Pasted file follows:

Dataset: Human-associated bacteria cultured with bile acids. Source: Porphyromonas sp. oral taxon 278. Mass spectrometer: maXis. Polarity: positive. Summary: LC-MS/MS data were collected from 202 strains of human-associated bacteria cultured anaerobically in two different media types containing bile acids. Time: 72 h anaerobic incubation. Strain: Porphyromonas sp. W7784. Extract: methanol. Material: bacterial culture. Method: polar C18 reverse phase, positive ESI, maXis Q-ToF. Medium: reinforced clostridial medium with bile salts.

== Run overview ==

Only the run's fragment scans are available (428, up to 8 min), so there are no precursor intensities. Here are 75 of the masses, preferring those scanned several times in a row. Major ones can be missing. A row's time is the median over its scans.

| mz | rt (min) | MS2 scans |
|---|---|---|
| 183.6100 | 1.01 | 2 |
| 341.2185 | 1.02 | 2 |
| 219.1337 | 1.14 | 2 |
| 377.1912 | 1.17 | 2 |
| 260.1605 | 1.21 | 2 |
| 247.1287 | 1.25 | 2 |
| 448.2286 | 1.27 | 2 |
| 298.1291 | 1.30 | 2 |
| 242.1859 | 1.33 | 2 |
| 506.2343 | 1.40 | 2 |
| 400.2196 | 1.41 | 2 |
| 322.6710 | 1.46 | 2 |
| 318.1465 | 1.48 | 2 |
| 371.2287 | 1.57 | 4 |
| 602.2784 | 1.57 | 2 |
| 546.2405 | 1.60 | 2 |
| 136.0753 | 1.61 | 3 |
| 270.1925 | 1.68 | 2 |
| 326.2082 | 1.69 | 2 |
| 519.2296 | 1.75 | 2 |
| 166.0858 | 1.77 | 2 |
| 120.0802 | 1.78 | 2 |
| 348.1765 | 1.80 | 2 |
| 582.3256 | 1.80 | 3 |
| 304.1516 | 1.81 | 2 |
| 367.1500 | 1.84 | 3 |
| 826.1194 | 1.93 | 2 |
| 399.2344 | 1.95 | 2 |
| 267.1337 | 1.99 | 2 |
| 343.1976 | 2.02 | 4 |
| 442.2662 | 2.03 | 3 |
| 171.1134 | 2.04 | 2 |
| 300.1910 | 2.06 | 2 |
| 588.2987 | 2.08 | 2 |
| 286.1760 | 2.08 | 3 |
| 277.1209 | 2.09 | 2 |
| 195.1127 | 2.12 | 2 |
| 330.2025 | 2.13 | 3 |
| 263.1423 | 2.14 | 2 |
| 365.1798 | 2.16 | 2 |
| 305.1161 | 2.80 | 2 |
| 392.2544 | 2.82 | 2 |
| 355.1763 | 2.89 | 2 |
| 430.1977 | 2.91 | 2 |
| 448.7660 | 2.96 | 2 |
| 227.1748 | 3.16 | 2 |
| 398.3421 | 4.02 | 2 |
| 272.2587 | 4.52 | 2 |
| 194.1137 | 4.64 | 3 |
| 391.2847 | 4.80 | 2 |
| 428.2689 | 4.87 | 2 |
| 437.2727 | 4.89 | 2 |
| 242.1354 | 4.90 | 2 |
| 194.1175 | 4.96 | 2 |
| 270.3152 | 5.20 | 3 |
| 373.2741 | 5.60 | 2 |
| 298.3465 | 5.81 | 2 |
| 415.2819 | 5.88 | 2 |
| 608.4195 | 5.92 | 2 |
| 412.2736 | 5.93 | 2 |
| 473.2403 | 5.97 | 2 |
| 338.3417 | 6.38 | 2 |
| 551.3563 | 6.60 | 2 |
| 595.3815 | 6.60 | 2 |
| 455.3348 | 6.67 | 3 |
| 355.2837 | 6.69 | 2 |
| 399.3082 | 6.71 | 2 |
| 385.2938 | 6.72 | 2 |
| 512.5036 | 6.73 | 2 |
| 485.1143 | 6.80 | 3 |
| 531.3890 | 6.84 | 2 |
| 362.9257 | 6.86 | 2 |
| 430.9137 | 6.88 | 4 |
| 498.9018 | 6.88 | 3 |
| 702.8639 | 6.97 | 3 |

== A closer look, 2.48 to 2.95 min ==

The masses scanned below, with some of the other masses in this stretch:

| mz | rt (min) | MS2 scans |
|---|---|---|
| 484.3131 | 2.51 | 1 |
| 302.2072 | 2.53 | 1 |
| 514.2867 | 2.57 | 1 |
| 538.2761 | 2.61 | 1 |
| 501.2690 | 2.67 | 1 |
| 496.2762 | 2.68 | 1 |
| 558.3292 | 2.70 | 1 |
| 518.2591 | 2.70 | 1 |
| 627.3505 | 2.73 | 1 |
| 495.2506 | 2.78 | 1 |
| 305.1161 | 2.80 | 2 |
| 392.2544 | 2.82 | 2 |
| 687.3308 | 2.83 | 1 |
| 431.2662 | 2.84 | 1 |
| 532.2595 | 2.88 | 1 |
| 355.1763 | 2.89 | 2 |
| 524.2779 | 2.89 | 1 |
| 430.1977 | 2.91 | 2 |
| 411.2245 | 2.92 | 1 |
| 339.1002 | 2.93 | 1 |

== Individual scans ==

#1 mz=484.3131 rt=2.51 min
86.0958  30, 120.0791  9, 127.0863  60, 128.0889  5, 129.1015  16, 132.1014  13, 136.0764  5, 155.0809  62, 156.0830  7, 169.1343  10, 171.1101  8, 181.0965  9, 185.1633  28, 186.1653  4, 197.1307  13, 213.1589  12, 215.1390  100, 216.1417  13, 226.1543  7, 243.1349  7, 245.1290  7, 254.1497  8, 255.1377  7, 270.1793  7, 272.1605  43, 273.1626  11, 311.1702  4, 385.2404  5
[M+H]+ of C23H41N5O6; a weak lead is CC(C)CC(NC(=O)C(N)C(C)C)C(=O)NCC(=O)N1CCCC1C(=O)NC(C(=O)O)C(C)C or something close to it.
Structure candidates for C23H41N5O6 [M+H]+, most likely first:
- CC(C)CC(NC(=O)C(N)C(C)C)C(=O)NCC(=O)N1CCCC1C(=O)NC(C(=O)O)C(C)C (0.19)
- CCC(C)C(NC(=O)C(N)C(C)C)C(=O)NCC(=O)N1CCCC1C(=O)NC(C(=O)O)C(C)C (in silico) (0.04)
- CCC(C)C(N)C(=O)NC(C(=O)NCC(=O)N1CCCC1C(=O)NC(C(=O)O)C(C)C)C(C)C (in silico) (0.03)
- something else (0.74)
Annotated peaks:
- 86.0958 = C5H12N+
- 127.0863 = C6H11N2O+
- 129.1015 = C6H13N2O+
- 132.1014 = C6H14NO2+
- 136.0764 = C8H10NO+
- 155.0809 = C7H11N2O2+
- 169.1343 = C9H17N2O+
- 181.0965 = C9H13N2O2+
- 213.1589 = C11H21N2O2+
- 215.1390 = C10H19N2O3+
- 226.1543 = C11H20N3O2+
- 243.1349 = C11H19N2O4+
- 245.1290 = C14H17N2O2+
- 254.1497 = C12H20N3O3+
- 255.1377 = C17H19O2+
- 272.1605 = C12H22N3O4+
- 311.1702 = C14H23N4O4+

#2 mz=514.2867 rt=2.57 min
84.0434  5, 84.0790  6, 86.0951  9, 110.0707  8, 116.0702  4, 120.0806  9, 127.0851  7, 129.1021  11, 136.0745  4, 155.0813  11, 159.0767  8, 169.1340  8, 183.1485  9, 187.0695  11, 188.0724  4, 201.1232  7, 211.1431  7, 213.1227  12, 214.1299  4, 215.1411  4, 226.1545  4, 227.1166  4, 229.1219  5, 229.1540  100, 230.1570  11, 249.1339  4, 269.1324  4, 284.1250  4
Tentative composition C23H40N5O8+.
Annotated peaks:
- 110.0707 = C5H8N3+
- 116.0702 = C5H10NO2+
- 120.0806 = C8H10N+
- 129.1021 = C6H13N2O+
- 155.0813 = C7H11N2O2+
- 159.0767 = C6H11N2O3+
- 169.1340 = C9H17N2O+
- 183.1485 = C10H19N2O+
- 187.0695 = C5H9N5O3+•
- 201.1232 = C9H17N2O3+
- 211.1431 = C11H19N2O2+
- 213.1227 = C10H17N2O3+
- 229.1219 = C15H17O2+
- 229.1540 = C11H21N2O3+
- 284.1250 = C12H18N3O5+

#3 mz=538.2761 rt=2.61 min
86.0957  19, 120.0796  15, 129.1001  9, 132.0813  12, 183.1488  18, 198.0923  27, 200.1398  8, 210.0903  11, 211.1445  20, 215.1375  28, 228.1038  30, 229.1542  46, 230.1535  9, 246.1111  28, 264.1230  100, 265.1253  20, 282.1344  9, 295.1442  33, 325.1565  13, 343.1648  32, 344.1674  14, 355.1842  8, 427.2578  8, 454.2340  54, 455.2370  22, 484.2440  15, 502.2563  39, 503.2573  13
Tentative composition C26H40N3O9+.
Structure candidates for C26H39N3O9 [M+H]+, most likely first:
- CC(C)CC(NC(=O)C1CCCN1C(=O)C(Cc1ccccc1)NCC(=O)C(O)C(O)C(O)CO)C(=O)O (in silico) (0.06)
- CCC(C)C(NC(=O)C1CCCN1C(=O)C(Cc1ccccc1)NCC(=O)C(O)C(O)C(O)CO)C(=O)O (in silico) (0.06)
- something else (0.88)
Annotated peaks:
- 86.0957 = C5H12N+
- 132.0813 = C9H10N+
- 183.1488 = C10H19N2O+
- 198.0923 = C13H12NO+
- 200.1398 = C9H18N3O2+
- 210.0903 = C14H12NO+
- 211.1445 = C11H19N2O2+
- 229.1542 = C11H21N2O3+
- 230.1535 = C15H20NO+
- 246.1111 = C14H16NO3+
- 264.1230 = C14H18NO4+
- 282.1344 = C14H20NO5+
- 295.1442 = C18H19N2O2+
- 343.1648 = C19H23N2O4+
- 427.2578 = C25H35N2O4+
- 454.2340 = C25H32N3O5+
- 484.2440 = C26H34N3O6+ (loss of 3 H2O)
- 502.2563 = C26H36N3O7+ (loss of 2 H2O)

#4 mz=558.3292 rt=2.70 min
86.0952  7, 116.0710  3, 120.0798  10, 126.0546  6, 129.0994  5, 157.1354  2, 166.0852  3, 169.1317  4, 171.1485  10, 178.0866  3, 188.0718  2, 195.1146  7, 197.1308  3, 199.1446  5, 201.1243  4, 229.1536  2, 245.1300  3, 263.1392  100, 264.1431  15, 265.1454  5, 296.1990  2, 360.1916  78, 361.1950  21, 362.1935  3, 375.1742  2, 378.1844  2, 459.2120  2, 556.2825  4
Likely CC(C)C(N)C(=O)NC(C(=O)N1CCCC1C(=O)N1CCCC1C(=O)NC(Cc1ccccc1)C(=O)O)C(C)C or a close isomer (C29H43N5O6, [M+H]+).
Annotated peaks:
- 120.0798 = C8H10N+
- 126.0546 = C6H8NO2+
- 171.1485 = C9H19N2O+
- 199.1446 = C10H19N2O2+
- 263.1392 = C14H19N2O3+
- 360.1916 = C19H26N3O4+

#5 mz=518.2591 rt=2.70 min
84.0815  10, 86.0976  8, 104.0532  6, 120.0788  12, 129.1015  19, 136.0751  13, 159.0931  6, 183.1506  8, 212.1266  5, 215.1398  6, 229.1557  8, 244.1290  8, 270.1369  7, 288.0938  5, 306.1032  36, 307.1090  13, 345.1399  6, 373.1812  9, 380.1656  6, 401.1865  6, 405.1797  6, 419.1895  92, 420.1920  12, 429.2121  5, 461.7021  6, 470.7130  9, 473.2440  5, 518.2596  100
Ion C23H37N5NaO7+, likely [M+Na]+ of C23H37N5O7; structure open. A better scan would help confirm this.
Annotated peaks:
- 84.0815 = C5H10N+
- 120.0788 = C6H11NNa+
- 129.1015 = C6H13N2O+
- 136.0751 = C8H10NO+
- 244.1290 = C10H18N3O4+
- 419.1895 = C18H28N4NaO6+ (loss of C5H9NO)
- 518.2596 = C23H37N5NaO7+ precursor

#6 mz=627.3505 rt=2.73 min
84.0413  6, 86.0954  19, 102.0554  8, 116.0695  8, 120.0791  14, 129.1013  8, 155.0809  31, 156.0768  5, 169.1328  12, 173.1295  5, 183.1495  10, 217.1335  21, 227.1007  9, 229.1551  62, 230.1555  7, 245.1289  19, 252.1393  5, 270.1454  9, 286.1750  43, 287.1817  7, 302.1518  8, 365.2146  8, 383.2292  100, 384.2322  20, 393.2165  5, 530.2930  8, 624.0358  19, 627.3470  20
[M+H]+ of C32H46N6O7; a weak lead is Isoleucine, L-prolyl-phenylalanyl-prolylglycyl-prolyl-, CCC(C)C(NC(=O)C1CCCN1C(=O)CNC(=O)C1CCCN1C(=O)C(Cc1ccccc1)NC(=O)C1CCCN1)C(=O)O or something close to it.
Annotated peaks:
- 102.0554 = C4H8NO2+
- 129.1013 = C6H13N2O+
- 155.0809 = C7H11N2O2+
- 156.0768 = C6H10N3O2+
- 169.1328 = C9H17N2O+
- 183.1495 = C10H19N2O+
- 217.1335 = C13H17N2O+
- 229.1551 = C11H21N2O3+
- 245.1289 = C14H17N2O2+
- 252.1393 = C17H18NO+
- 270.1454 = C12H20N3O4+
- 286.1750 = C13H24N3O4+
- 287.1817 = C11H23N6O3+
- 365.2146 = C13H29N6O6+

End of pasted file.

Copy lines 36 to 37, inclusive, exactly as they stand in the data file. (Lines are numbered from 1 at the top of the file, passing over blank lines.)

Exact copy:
| 442.2662 | 2.03 | 3 |
| 171.1134 | 2.04 | 2 |